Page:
This course is designed to engage interns in a critical reflection of issues, topics, materials, and skills appropriate to their professional development and teaching experience during their internship. The course will also serve as a capstone experience for satisfying exit requirements of the program.
This course is an introduction to the basics of teaching and learning with an emphasis on establishing decorum and structure in the classroom.
This course consists of the field experience that accompanies SEED 7291. Students are expected to spend two full days in a public school placement for twelve weeks: six weeks in a middle school placement and six weeks in a high school placement.
Study of characteristics, identification, and support needs of exceptional children and youth. Includes basic teaching strategies and supportive techniques/resources for meeting needs of pupils with special needs in the regular classroom. Designed for non-special education majors. Students must earn a grade of "B" or better in SPED 6706 or department approved alternative to meet the special education requirement of Georgia House Bill No. 671 and be recommended for educator certification in Georgia. The grade requirement of "B" or better is effective 07/01/2019 for courses completed on or after that date.
Rebecca Gault, Ph.D.
Brent Gilles, Ph.D.
Robyn Huss, Ed.D.
Elizabeth Keohane-Burbridge, Ph.D.
Natasha Ramsay-Jordan, Ed.D.
Guidelines for Admittance
- All graduate applicants must complete the online Grad Application. A one-time application fee of $40 is required.
- Applicants should also review the Graduate Studies Website for individual program specific requirements and tasks that must be completed prior to admission. See Graduate Studies Application Process.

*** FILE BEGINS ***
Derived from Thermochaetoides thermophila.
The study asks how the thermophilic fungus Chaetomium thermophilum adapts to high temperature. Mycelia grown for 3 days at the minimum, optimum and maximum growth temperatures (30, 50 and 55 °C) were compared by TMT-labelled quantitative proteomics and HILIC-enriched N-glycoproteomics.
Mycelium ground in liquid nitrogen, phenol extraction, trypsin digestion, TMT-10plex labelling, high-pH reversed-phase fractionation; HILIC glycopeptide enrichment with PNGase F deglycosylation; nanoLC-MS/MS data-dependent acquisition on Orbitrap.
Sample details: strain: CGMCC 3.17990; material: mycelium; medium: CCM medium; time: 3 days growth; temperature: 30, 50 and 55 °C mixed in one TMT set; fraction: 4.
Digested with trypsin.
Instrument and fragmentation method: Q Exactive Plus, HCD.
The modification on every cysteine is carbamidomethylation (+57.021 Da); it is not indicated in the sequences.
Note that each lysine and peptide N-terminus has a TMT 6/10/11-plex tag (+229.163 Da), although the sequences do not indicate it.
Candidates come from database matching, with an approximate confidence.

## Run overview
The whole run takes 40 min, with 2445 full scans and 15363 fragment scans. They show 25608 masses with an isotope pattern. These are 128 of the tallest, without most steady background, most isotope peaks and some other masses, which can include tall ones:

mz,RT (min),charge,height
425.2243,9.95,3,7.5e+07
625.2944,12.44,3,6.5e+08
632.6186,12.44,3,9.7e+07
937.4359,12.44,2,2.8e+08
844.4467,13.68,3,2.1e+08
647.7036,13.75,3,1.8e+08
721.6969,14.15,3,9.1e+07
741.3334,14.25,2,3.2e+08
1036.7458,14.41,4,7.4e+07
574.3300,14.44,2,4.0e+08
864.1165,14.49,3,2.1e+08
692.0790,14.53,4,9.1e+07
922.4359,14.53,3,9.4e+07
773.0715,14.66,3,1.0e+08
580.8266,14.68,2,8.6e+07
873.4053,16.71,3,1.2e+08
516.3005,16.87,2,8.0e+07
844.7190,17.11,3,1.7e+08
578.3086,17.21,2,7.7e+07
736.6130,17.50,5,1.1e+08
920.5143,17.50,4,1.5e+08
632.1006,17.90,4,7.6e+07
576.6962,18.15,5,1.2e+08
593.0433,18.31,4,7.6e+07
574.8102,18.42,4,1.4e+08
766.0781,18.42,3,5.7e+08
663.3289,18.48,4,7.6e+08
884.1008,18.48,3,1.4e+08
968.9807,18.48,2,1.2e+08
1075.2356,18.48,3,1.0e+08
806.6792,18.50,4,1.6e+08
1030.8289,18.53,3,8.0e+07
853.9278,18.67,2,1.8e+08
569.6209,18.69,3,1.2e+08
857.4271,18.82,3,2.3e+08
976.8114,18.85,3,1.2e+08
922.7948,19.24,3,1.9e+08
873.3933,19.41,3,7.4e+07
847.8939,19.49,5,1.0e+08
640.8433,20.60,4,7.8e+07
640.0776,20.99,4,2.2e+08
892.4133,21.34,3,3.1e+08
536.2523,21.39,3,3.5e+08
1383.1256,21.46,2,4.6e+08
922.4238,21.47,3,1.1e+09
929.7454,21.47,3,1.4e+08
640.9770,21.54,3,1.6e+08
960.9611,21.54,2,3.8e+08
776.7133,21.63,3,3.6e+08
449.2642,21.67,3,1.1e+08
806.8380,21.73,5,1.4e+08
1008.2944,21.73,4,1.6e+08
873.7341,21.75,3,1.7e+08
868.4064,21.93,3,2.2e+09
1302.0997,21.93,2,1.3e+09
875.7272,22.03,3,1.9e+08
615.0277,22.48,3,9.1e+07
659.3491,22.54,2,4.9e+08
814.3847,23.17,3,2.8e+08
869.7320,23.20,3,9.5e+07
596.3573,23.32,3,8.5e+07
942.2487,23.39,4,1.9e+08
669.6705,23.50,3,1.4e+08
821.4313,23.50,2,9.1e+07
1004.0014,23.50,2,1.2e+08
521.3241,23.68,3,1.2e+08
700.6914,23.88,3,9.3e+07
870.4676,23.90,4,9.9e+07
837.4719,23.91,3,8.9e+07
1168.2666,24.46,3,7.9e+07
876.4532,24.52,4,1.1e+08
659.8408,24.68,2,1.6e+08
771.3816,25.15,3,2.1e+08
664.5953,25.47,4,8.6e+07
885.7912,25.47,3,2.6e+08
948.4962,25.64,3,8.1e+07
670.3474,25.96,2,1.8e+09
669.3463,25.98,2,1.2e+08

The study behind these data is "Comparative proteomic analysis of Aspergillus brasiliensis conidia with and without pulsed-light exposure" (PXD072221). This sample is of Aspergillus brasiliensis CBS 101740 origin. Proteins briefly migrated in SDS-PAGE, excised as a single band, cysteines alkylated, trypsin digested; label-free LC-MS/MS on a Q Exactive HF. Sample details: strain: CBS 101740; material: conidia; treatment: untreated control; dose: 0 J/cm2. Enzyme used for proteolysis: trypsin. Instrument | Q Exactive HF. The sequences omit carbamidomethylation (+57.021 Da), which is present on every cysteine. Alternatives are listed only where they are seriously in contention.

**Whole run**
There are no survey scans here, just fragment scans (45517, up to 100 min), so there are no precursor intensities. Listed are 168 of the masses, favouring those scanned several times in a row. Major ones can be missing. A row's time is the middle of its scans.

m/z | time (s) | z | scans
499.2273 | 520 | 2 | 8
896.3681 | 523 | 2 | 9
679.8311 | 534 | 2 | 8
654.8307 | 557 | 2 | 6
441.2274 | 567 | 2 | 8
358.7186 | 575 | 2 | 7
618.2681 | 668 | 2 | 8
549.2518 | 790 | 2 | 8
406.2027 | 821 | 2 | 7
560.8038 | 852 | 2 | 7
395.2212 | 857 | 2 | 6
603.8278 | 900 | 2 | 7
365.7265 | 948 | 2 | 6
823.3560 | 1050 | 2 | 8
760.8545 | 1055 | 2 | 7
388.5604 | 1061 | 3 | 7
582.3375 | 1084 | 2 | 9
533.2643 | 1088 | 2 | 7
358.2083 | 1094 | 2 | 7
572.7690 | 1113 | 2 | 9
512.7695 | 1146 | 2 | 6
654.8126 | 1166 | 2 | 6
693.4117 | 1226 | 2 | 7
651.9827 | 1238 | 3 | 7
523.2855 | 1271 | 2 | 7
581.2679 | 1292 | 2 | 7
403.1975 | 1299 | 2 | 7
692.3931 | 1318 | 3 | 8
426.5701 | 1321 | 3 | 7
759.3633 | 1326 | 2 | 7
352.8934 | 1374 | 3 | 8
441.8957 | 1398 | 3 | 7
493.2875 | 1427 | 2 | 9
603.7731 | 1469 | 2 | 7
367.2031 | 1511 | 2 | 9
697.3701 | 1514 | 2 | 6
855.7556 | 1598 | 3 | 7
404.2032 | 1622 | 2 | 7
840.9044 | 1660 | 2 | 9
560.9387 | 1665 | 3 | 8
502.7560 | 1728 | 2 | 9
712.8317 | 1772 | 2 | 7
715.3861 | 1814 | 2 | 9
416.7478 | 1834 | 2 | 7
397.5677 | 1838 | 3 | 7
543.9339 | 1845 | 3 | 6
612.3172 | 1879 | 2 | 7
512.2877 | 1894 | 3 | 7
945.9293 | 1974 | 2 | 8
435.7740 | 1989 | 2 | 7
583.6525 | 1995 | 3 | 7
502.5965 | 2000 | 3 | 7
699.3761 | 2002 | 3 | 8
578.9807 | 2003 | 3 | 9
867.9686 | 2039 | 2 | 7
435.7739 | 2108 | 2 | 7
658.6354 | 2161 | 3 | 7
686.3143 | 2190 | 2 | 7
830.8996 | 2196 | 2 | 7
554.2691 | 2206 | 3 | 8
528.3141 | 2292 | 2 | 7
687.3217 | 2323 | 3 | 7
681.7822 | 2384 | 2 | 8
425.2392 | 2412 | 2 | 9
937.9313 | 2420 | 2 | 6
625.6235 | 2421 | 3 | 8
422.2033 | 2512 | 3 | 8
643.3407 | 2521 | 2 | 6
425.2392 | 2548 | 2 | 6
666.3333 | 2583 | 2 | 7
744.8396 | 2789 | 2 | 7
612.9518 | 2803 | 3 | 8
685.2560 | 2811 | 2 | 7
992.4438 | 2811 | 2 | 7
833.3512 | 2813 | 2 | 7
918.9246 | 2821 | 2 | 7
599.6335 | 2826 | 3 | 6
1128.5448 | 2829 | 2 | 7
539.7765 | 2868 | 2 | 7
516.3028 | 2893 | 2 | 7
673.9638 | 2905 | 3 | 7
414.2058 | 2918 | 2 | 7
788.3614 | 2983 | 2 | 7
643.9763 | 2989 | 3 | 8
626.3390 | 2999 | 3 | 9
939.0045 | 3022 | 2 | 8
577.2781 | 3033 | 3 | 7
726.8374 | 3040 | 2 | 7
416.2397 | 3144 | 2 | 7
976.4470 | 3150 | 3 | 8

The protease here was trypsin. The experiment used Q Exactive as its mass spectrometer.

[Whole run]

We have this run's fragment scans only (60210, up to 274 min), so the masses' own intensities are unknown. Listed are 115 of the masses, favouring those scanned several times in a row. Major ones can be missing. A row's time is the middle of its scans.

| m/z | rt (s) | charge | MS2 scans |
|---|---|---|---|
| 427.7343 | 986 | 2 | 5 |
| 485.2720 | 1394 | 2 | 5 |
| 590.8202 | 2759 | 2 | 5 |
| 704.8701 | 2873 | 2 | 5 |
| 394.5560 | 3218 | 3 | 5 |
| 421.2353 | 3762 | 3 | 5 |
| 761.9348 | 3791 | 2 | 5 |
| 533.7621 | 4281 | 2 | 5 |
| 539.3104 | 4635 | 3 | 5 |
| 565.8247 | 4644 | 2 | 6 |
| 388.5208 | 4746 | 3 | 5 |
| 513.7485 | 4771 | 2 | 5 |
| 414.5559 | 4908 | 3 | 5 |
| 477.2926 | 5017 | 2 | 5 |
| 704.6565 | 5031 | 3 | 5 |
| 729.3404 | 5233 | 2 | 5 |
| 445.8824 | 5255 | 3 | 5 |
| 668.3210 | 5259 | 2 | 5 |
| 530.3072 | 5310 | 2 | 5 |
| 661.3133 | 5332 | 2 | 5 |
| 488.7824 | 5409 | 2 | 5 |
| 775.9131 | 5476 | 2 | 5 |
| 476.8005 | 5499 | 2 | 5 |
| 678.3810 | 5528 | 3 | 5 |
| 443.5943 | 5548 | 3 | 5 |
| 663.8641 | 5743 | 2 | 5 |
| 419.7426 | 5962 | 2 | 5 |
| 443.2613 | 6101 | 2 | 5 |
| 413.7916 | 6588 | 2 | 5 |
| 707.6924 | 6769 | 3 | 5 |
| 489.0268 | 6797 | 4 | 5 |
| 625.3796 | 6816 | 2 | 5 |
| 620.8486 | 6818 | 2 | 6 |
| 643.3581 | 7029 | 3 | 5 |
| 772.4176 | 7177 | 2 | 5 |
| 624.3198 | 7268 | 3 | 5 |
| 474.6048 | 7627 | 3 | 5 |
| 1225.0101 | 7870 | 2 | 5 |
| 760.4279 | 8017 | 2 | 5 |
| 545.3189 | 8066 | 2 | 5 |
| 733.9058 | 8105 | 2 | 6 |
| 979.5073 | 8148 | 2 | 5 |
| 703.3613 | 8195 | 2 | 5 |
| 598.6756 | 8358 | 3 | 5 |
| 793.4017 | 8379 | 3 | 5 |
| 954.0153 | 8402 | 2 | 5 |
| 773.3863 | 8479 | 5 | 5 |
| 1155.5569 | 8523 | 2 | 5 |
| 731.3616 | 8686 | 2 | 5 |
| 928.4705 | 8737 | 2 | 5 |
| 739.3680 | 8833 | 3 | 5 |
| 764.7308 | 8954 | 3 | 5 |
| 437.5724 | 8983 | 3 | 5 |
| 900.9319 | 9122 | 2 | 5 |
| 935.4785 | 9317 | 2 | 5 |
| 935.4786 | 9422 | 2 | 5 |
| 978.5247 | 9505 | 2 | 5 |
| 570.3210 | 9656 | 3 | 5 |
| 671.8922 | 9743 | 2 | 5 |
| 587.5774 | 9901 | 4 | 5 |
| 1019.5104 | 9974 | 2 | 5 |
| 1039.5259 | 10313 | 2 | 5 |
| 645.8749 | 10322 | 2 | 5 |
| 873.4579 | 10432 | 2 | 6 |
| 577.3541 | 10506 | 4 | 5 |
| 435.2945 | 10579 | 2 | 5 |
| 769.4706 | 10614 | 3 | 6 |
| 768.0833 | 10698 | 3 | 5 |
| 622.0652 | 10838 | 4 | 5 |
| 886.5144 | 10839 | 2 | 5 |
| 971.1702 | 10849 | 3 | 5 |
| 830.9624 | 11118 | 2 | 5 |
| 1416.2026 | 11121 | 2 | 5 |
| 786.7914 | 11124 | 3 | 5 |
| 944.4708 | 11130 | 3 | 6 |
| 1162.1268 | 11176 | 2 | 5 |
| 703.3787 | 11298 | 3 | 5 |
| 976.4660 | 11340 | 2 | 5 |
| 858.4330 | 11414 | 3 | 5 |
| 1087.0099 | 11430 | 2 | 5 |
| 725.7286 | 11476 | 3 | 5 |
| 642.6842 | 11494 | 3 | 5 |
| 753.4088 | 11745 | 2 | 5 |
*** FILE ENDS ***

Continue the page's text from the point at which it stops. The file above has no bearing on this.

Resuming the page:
- International applicants are subject to additional requirements and application deadlines. See Procedures for International Students.
- Official transcripts from a regionally or nationally accredited institution are required and should be sent directly to the UWG Admissions Office.
Program Specific Admittance Guidelines
- Students must hold a bachelor's degree in an accepted area for the chosen concentration from a regionally accredited institution to be admitted to the program.
- A 2.7 GPA is required for admission
- Pass the GACE Content tests in the appropriate field to match the concentration
- Submit proof of GACE Educator Ethics (test # 360)
To guarantee that your application will be reviewed for admission for the semester you are applying, the online application, application fee, and official transcripts for all colleges or universities attended must be submitted by the deadline posted.
Admission Process Checklist
The Graduate Studies Application Process checklist is available here
Dr. Brent Gilles
Specific dates for Admissions (Undergraduate Only), Financial Aid, Fee Payment, Registration, Start/End of Term Dates, Final Exams, etc. are available in THE SCOOP.
Specific Graduate Admissions Deadlines are available via the Graduate School
- The teacher understands the central concepts, tools of inquiry, and structures of the discipline(s) he or she teaches and creates learning experiences that make these aspects of subject matter meaningful for students.
- The teacher understands how children learn and develop and can provide learning opportunities that support their intellectual, social, and personal development.
- The teacher understands how students differ in their approaches to learning and creates instructional opportunities that are adapted to diverse learners.
- The teacher understands and uses a variety of instructional strategies to encourage students.
- The teacher uses an understanding individual and group motivation and behavior to create a learning environment that encourages positive social interaction, active engagements in learning, and self-motivation.
- The teacher uses knowledge of effective verbal, nonverbal and media communication techniques to foster active inquiry, collaboration, and supportive interaction in the classroom.
- The teacher plans instruction based upon knowledge of subject matter, students, the community, and curriculum goals.
- The teacher understands and uses formal assessment strategies to evaluate and ensure the continuous intellectual, social, and physical development of the learner.
- The teacher is a reflective practitioner who continually evaluates the effects of his or her choices and actions on others (students, parents, and other professionals in the learning community) and who actively seeks out opportunities to grow professionally.
- The teacher fosters relationships with school colleagues, parents, and agencies in the larger community to support students.